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SMU Student & Dean Impacted By Japanese Quake

By Emily Trube, 1080 KRLD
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(Photo by Koichi Saito/Getty Images)

(Photo by Koichi Saito/Getty Images)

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DALLAS (CBSDFW.COM/AP) – It’s a long way from Dallas to Tokyo, but Yuri Kimura feels a lot closer to home after Friday’s deadly quake.

CBS 11 was in her office Friday night on the SMU campus when the graduate student spoke to her mother on Skype and received word that her parents and brother were doing well.  But an earlier conversation that Kimura had with her mother just before midnight didn’t go so smoothly. The call was abruptly cut short.

“I didn’t understand what happened, said Kimura. She (mom) called me back again in one minute.  She said, I’m safe, I’m safe and then she started crying out loud.”

Kimura says her mind was racing and her heart was filled with panic.  When her mom finally calmed down, it became clear that a disaster had struck.

“She (mom) said everything fell off the shelf, said Kimura.  I didn’t quite understand, but she said an earthquake just happened. The biggest earthquake in her life.”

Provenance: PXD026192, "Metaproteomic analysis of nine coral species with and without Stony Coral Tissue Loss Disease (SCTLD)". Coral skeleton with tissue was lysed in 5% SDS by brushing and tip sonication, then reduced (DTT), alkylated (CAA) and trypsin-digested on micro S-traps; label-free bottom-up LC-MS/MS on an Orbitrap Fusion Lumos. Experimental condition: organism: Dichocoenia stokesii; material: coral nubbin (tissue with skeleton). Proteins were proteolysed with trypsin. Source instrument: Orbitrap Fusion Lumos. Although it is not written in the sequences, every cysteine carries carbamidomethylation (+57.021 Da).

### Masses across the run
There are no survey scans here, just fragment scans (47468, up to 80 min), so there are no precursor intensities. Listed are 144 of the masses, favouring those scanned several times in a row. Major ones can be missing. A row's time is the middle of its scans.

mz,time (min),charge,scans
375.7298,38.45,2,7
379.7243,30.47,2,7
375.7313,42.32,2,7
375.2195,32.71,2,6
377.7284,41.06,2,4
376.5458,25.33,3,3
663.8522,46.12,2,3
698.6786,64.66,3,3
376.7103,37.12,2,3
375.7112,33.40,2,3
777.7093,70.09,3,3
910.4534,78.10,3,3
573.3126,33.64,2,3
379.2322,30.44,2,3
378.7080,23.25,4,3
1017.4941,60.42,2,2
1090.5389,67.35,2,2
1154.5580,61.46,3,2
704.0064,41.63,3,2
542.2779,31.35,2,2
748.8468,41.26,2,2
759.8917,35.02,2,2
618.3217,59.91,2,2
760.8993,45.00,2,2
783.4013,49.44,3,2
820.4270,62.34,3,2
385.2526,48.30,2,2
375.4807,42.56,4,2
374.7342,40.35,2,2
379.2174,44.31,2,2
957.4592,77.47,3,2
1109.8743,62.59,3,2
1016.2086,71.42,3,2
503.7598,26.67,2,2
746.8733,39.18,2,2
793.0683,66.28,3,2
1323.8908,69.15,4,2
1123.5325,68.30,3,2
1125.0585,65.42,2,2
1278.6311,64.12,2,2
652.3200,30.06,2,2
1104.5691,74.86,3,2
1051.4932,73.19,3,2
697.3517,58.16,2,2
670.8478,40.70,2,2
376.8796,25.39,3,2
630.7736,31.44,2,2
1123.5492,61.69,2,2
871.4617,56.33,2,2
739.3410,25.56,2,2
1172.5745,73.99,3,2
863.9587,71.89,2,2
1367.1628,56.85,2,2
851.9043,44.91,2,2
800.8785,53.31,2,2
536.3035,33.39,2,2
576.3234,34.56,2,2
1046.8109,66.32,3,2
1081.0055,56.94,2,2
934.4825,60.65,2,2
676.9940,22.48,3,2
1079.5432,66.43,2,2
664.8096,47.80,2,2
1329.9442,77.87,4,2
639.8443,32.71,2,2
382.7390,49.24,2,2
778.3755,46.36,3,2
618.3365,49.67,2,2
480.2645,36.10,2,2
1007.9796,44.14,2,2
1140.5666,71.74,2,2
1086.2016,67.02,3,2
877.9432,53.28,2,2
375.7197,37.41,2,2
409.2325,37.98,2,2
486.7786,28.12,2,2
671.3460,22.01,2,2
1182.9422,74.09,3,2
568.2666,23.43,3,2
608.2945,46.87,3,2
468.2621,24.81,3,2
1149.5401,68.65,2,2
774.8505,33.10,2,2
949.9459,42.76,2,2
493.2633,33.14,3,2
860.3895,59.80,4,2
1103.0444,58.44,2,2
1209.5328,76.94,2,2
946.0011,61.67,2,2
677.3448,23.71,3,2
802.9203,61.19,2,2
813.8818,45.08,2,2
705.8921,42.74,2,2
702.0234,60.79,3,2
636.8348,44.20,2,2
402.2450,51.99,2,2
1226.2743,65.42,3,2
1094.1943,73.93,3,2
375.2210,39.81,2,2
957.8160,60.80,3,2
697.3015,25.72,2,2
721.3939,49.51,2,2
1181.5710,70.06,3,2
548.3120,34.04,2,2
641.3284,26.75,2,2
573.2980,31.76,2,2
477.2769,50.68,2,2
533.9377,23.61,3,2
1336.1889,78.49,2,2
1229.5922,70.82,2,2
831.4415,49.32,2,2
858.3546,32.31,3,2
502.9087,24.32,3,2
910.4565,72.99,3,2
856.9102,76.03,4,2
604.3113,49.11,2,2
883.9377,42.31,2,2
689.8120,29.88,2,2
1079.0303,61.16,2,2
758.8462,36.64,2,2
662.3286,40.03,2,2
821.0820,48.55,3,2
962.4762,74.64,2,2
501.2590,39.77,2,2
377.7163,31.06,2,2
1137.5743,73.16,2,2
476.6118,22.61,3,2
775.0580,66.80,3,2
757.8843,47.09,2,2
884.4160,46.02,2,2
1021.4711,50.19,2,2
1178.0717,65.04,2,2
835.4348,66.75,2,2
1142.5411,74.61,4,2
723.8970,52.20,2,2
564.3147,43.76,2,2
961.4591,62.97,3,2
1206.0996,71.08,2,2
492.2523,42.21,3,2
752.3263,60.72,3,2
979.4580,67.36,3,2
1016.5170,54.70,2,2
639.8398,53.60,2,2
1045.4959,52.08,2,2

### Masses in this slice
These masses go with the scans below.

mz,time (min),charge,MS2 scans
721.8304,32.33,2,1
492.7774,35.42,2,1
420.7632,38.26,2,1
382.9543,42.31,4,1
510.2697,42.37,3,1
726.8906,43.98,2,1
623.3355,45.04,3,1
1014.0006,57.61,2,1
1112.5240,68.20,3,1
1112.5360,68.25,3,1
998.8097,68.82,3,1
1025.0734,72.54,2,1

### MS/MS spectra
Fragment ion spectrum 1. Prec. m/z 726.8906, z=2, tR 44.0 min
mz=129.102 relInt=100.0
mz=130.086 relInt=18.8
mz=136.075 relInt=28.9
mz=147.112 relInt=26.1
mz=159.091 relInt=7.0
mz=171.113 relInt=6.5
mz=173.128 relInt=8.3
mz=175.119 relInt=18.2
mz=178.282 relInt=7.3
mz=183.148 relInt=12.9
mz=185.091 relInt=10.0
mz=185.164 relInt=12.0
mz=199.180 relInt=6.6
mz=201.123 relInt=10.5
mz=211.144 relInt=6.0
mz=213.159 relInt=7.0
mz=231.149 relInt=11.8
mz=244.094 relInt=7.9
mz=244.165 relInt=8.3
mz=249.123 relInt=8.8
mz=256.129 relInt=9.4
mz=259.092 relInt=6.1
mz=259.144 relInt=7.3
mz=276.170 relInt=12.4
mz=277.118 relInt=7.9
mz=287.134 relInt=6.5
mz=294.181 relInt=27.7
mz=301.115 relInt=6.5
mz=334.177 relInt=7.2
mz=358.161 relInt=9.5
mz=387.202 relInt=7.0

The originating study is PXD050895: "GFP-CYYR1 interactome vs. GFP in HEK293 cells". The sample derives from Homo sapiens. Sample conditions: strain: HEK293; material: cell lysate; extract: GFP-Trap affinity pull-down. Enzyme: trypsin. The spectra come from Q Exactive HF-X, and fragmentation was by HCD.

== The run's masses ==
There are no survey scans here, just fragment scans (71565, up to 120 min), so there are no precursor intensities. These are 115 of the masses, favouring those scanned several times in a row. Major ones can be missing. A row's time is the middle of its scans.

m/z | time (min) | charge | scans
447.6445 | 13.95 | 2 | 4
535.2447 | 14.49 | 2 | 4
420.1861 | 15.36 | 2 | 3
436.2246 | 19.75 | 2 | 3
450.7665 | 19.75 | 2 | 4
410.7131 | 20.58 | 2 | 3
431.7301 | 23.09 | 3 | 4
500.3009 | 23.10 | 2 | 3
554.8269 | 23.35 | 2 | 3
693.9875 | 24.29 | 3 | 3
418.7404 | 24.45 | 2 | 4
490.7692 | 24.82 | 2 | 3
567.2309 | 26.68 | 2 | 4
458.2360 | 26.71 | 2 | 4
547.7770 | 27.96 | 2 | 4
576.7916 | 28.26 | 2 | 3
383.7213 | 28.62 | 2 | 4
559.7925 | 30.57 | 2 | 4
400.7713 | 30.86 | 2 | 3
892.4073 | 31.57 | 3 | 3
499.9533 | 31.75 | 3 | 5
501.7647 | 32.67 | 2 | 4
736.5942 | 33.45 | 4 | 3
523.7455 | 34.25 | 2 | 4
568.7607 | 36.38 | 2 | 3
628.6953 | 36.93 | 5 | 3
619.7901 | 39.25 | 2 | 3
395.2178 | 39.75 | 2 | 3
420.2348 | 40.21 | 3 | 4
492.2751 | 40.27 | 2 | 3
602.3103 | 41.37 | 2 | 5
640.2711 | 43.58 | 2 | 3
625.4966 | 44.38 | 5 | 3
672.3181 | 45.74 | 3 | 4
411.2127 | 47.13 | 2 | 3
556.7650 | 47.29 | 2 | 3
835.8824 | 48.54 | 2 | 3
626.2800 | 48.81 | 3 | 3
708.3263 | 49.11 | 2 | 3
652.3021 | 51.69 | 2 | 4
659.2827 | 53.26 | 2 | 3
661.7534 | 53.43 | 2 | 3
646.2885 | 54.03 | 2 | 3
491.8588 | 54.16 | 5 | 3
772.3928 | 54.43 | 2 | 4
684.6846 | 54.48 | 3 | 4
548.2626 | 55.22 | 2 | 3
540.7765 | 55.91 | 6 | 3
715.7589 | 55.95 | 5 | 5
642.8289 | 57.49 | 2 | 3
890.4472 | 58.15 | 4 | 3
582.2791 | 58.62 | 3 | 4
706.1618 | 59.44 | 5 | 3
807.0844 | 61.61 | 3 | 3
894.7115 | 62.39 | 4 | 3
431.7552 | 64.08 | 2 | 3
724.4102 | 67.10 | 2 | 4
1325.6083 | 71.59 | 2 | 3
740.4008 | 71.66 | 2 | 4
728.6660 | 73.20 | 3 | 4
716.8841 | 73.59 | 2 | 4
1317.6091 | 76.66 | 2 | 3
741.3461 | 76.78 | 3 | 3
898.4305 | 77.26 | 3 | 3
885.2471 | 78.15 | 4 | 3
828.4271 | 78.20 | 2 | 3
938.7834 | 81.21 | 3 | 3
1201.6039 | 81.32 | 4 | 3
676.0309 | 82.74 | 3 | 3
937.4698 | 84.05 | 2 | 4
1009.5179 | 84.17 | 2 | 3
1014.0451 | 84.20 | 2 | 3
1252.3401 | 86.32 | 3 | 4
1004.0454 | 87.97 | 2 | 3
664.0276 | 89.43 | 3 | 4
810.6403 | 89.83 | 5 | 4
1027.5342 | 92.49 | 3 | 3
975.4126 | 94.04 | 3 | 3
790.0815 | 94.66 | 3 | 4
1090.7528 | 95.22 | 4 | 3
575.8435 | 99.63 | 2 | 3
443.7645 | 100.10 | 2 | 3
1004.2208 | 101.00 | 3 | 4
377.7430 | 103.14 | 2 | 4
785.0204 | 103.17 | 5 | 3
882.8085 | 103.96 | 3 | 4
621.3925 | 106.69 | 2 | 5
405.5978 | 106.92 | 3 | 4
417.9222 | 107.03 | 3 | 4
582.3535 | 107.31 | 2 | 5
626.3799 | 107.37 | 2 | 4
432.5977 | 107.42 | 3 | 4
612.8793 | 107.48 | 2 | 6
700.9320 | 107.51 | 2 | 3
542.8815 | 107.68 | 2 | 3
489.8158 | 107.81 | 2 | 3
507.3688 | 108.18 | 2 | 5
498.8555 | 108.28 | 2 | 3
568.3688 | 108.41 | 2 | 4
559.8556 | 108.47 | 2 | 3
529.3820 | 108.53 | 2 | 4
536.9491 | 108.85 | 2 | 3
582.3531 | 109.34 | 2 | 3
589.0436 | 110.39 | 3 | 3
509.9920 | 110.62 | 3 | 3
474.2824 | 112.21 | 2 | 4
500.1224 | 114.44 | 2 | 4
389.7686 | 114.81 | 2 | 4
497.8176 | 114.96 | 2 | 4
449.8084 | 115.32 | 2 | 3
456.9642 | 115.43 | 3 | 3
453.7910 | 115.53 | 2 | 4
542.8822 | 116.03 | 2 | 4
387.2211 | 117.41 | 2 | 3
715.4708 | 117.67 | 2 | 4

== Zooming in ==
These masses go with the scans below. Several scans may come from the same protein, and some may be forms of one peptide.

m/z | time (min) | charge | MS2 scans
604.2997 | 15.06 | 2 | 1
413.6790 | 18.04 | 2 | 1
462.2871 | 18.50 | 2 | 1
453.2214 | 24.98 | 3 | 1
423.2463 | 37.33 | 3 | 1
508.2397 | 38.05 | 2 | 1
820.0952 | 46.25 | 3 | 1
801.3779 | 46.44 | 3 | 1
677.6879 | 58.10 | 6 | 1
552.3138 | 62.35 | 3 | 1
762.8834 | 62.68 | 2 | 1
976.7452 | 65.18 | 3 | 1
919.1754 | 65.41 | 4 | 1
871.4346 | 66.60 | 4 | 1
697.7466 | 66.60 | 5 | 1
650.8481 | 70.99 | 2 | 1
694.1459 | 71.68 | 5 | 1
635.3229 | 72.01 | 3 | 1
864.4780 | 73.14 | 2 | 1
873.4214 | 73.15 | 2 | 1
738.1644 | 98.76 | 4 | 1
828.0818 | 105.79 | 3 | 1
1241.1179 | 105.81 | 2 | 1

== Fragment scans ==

The 28-year-old, who grew up in Tokyo, has spent most of this day watching news footage of the land she calls home.  Many of her youthful memories have crumbled to the ground or have been washed away.

“I was really terrified because those places are where I always hang out with friends”

Kimura says there’s minimal damage to her house in Japan.  Nevertheless, once she completes this semester at SMU, she plans to return home and spend time with her family.

Meanwhile, a delegation from SMU’s Dedmen College is in Tokyo and had an unexpected experience, one of the most powerful earthquakes to ever hit the island nation of Japan.

The school’s Dean William Tsutsui spoke with KRLD’s Emily Trube and says that cell phone service is bad, trains are not running and they are still getting after-shocks…but that the peoples response has been very good.

After being cut off , we were able to re-establish contact with Dean Tsutsui.

Dozens of cities and villages along a 1,300-mile stretch of coastline were shaken by violent tremors that reached as far away as Tokyo, hundreds of miles from the epicenter.

The American Red Cross is making it easy to donate to the earthquake relief in Japan. They started taking $10 donations through cell phone calls during the earthquake relief for Haiti. Now, the Red Cross has switched the lines to take in donations for Japan. All you have to do is text “redcross” to 90999 to make a $10 donation. It will show up on your next cell phone bill.

Click here for the latest on the quake and tsunami.

(Copyright 2011 CBS Local Media.  The Associated Press contributed to this report. All Rights Reserved.)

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